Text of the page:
Ivo Zdarsky does not talk a big game. He has a gentle, easygoing manner and a gap-toothed smile, with a staccato laugh and a soft voice. He pauses sometimes before he speaks, measuring his words, which are pronounced in a gentle Eastern European accent, a vestige of his youth in Czechoslovakia.

Zdarsky does, however, live in a big house. In an airplane hangar, actually, in Lucin, Utah, an abandoned railroad town of which he’s the sole inhabitant.

“I don’t like walls,” he says. “So half of it is a hangar, and the other half of it is a man cave.” The building is 100 feet by 50 feet, and the man cave is “just one big giant room” inside, next to a workspace and two airplanes: a Cessna Skyhawk* and an experimental craft that’s “like a helicopter and an airplane in one machine.”

Zdarsky spends most of his days alone, tinkering around with different pet projects—the helicopter-plane is just one of the things he’s constantly working on and thinking about. Recently he’s been trying to take the hangar and the man cave completely off the grid, to pull himself even further away from other people. Right now, as he sees it, that’s the smart thing to do. But he can still get lonely—he still sometimes hungers for human interaction—and when he does he turns to the TV. Zdarsky watches a lot of TV.

The man in his cave.
The man in his cave. JOHN BURCHAM / The New York Time​s / Redux Pictures

Lucin is in the middle of the dry, brown plains of western Utah. During the construction of the First Transcontinental Railroad, between 1863 and 1869, workers left a series of shantytowns in their wake as they laid down tracks. The buildings in these towns were usually made of canvas and mud, and could easily be taken down once the railroad front had moved far enough ahead. Bare stretches of land in the California mountains and the Nevada deserts—lands that had never held more than a handful of men at once—were suddenly, briefly, filled with hundreds, sometimes even thousands, the ground shaking with laughter and noise and dancing and sin.

The most common types of establishments in these mobile towns were saloons, brothels, dance halls, and gambling houses: all that was needed to keep a hardworking railway man—most of whom were poor Chinese or Irish immigrants—happy after a long day. These towns were full of lawlessness and debauchery, and came to be known as “hell on wheels.”

(Reverend James Witherspoon Cook, who traveled through Wyoming in 1868, following the Union Pacific Railroad Company as it built west from Iowa, described one such town in his journal: “The activity of the place is surprising, and the wickedness is unimaginable and appalling.”)

But as workers moved on, following the ever-progressing end of the line, the canvas roofs were taken down, the wooden support beams packed up, the sex workers relocated, and the last drops of whiskey swallowed. Left behind would be only a couple of lonely mud chimneys and ground littered with trash. And the hell on wheels would roll on.

The Southern Pacific Railroad finished building the Lucin Cutoff—a 102-mile direct route from Lucin to Ogden, across the Great Salt Lake—in 1903.
The Southern Pacific Railroad finished building the Lucin Cutoff—a 102-mile direct route from Lucin to Ogden, across the Great Salt Lake—in 1903. The Reading Room / Alamy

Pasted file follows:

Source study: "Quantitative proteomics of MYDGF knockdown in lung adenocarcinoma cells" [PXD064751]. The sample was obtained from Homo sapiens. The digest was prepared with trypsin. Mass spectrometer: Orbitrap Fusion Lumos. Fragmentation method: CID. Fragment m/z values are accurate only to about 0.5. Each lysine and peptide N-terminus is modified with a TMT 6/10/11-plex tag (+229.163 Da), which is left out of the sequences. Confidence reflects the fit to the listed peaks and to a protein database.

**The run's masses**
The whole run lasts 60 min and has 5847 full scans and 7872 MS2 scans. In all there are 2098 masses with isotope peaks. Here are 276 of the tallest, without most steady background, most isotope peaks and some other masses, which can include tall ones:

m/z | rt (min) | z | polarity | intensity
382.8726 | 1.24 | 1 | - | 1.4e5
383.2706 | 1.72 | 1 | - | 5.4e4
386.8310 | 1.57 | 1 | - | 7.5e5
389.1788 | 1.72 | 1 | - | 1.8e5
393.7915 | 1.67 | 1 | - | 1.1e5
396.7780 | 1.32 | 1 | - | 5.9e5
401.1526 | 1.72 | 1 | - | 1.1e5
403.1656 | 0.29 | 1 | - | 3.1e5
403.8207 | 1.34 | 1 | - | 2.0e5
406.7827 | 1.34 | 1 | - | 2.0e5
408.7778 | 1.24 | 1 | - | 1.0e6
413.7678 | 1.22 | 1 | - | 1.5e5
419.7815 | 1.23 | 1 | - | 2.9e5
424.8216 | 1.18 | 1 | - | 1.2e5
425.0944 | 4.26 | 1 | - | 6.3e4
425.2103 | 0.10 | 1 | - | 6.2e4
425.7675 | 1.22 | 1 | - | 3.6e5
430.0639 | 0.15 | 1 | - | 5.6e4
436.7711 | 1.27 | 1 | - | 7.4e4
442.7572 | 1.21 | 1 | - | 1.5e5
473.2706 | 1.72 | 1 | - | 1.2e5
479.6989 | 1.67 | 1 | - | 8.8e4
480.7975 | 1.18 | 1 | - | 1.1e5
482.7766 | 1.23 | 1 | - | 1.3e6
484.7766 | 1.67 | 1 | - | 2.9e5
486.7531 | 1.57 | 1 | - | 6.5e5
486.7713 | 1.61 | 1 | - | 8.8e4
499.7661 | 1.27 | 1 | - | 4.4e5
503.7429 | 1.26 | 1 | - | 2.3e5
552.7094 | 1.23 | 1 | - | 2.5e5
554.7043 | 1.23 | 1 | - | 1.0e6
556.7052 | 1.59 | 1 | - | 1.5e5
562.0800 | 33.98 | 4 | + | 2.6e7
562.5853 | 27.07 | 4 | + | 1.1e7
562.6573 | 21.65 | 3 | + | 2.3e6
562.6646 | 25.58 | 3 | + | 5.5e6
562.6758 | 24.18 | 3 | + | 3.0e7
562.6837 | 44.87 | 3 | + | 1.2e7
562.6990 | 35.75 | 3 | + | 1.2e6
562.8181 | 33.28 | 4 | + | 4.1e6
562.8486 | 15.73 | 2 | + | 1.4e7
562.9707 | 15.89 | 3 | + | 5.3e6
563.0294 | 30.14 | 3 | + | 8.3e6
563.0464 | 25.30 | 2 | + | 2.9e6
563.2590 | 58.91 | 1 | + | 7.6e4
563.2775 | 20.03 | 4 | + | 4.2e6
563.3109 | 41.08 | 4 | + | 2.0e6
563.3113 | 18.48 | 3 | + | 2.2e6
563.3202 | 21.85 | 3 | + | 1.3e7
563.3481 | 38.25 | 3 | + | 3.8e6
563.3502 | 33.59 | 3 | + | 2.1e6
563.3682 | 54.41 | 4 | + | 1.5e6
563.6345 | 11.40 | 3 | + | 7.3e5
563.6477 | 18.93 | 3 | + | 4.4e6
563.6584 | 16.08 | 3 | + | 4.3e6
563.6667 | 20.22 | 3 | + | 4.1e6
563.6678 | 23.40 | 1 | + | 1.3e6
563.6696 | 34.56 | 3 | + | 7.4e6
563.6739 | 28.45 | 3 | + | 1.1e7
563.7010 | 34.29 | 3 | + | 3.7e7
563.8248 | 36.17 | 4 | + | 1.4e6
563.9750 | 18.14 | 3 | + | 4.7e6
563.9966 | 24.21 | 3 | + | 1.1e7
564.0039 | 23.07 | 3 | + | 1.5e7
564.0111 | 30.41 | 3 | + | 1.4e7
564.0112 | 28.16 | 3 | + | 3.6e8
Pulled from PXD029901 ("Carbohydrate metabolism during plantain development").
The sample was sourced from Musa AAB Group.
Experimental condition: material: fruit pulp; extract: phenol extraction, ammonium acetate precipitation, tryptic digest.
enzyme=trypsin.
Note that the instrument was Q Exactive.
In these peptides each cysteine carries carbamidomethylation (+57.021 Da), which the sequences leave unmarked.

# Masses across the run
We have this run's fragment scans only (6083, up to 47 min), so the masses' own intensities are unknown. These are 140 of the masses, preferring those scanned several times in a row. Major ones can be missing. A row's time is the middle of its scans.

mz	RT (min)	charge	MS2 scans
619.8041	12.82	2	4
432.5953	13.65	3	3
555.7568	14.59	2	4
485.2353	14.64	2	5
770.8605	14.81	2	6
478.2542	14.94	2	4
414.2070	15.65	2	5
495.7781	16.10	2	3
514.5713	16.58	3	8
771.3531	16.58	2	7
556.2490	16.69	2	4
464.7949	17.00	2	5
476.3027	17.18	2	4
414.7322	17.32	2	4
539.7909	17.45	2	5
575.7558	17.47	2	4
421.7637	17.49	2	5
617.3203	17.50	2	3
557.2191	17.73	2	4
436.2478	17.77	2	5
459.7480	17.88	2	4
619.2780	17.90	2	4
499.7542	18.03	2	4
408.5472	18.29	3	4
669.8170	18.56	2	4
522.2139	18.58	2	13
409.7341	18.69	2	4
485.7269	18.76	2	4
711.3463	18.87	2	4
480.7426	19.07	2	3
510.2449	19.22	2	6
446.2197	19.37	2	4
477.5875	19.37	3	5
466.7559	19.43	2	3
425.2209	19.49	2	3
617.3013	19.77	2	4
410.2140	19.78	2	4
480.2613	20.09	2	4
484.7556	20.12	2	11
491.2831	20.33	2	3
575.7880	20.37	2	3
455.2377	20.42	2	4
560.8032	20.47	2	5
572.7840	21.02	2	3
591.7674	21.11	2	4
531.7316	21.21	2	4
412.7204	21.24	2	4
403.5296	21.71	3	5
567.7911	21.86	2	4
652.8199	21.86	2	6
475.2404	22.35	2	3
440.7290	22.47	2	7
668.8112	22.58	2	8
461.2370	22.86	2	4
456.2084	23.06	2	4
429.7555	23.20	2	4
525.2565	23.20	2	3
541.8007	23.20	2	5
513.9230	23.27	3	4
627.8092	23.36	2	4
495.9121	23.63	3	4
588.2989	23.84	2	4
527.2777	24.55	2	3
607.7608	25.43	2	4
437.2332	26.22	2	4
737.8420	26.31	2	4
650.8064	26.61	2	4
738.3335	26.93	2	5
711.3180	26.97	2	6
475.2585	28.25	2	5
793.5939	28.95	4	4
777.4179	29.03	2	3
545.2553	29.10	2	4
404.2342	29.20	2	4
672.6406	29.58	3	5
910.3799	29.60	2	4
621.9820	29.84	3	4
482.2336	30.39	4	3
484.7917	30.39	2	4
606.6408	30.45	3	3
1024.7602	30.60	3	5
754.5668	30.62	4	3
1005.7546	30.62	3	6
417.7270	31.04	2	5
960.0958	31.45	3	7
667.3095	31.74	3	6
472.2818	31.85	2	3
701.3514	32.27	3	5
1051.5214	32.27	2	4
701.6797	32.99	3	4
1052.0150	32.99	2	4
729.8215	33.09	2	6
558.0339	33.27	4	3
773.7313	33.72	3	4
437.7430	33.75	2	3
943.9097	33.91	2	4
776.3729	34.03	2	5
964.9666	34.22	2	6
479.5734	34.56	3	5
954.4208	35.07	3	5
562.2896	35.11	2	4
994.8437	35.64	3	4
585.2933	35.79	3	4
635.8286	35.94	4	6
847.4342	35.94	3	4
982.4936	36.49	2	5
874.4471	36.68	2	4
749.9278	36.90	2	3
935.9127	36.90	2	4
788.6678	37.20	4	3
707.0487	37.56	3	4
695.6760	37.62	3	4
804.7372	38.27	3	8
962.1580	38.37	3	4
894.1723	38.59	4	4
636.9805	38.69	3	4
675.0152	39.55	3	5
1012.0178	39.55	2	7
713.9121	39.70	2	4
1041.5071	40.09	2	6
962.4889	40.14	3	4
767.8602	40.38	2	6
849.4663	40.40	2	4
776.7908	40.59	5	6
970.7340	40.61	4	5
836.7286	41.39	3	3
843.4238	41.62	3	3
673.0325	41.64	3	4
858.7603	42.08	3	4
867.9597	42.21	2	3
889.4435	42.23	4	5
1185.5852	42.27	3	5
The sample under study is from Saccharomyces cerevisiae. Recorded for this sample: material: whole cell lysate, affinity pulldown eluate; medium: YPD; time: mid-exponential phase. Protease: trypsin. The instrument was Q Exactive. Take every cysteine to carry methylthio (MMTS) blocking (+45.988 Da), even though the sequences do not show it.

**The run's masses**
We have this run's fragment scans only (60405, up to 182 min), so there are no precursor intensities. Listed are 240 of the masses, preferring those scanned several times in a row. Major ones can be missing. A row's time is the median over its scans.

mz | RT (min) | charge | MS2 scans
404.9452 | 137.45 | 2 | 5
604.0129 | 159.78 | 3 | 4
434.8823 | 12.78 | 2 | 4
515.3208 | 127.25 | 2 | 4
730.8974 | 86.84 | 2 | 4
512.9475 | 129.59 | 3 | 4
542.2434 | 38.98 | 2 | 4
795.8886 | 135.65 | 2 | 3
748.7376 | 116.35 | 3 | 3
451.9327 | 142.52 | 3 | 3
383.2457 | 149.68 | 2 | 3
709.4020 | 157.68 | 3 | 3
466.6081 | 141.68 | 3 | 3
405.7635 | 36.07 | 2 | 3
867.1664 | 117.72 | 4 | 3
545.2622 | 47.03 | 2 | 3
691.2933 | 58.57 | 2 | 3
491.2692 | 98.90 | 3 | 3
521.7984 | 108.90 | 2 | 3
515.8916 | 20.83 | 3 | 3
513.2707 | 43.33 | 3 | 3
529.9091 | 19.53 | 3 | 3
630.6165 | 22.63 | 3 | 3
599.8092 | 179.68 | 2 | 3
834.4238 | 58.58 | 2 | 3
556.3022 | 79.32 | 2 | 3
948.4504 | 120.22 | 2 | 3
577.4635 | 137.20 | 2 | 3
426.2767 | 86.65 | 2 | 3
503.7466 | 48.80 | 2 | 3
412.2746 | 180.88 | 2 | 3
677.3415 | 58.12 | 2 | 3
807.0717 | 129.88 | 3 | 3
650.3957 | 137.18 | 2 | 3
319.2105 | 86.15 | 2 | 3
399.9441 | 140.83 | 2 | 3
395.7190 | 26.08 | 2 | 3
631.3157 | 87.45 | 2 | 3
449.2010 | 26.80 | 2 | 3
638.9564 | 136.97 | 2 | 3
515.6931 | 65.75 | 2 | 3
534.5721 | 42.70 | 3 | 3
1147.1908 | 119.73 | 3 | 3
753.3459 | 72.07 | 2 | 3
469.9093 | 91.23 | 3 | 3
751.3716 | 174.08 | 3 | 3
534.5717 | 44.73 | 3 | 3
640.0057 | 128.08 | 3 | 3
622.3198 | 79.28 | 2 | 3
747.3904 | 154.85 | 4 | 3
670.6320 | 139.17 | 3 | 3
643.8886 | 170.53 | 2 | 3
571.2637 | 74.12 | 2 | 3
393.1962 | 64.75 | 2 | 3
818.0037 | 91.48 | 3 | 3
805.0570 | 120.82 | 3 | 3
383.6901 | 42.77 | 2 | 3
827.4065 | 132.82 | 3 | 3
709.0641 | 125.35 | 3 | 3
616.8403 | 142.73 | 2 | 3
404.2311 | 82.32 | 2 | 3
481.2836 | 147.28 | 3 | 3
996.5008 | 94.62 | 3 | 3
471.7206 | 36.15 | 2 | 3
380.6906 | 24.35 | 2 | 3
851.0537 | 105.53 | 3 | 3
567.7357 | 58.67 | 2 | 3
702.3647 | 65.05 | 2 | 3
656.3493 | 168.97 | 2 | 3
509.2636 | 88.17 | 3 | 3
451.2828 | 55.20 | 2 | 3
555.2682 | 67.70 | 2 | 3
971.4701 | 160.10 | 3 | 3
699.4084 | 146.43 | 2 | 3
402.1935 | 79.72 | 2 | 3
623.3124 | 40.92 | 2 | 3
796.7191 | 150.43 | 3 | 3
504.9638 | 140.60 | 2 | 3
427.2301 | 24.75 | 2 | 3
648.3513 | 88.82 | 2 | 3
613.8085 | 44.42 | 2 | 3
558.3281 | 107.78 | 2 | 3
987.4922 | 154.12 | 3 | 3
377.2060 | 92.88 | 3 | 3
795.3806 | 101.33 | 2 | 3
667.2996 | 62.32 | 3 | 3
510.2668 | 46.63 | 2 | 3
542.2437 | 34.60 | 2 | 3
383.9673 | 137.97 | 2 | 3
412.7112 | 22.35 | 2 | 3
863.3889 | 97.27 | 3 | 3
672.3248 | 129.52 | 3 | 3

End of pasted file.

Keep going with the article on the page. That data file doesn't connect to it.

Of course, there were exceptions. Sometimes people tried to stay in these towns after the railroad workers had moved past. Occasionally a small settlement would spring up, with a schoolhouse and a doctor and a lawman. A couple of these places became stops along the railroad, and prospered as money from the coasts started filtering in. Some grew in size and technological advancement, and some still survive today. (That town Cook described—the town where “wickedness is unimaginable and appalling”—is now Cheyenne, Wyoming, the state’s capital.)

Lucin was one of the hell-on-wheels towns that tried to stick it out, but it was no Cheyenne. Its population never reached more than a couple of hundred. Even after 1903, when the Southern Pacific Railroad finished building the Lucin Cutoff—which provided a 102-mile direct route from Lucin to Ogden, crossing over the Great Salt Lake on an enormously impressive 12-mile trestle—Lucin did not grow. It simply remained, through the Roaring 20s and the Great Depression and the two World Wars and the civil rights movement, a small, dusty railway town. Then the railroad tracks were removed, and in 1972 Lucin was abandoned.

Today no structures remain—not even the outline of a foundation. There is a pond, a clump of trees, a rusted ice box, two cement telephone booths, nails, spikes, and hinges. And just inside the abandoned town limits is Zdarsky’s airplane hangar, where he has lived for the past 13 years as Lucin’s only resident.

Zdarsky doesn’t give off the manic energy you might expect from an eccentric who lives completely alone, in an airplane hangar, in the middle of nowhere. He carries himself with a smooth and understated confidence that suggests an almost religious faith in self-reliance. For instance, the COVID-19 outbreak was what inspired him to detach from the power grid.

Location, location, location.
Location, location, location. Courtesy Ivo Zdarsky

“You know one day it will be a real virus—not like this,” he says, matter-of-factly. “Like a zombie virus. Or you’re going to have an electromagnetic pulse problem, when you won’t have electricity for a year.”

But this doesn’t scare Zdarsky, nor shake his belief in himself. He’ll deal with the inevitable zombie apocalypse, or the electromagnetic problem, as it comes, by pulling away from the root of the issue, which is the root of most issues: other people.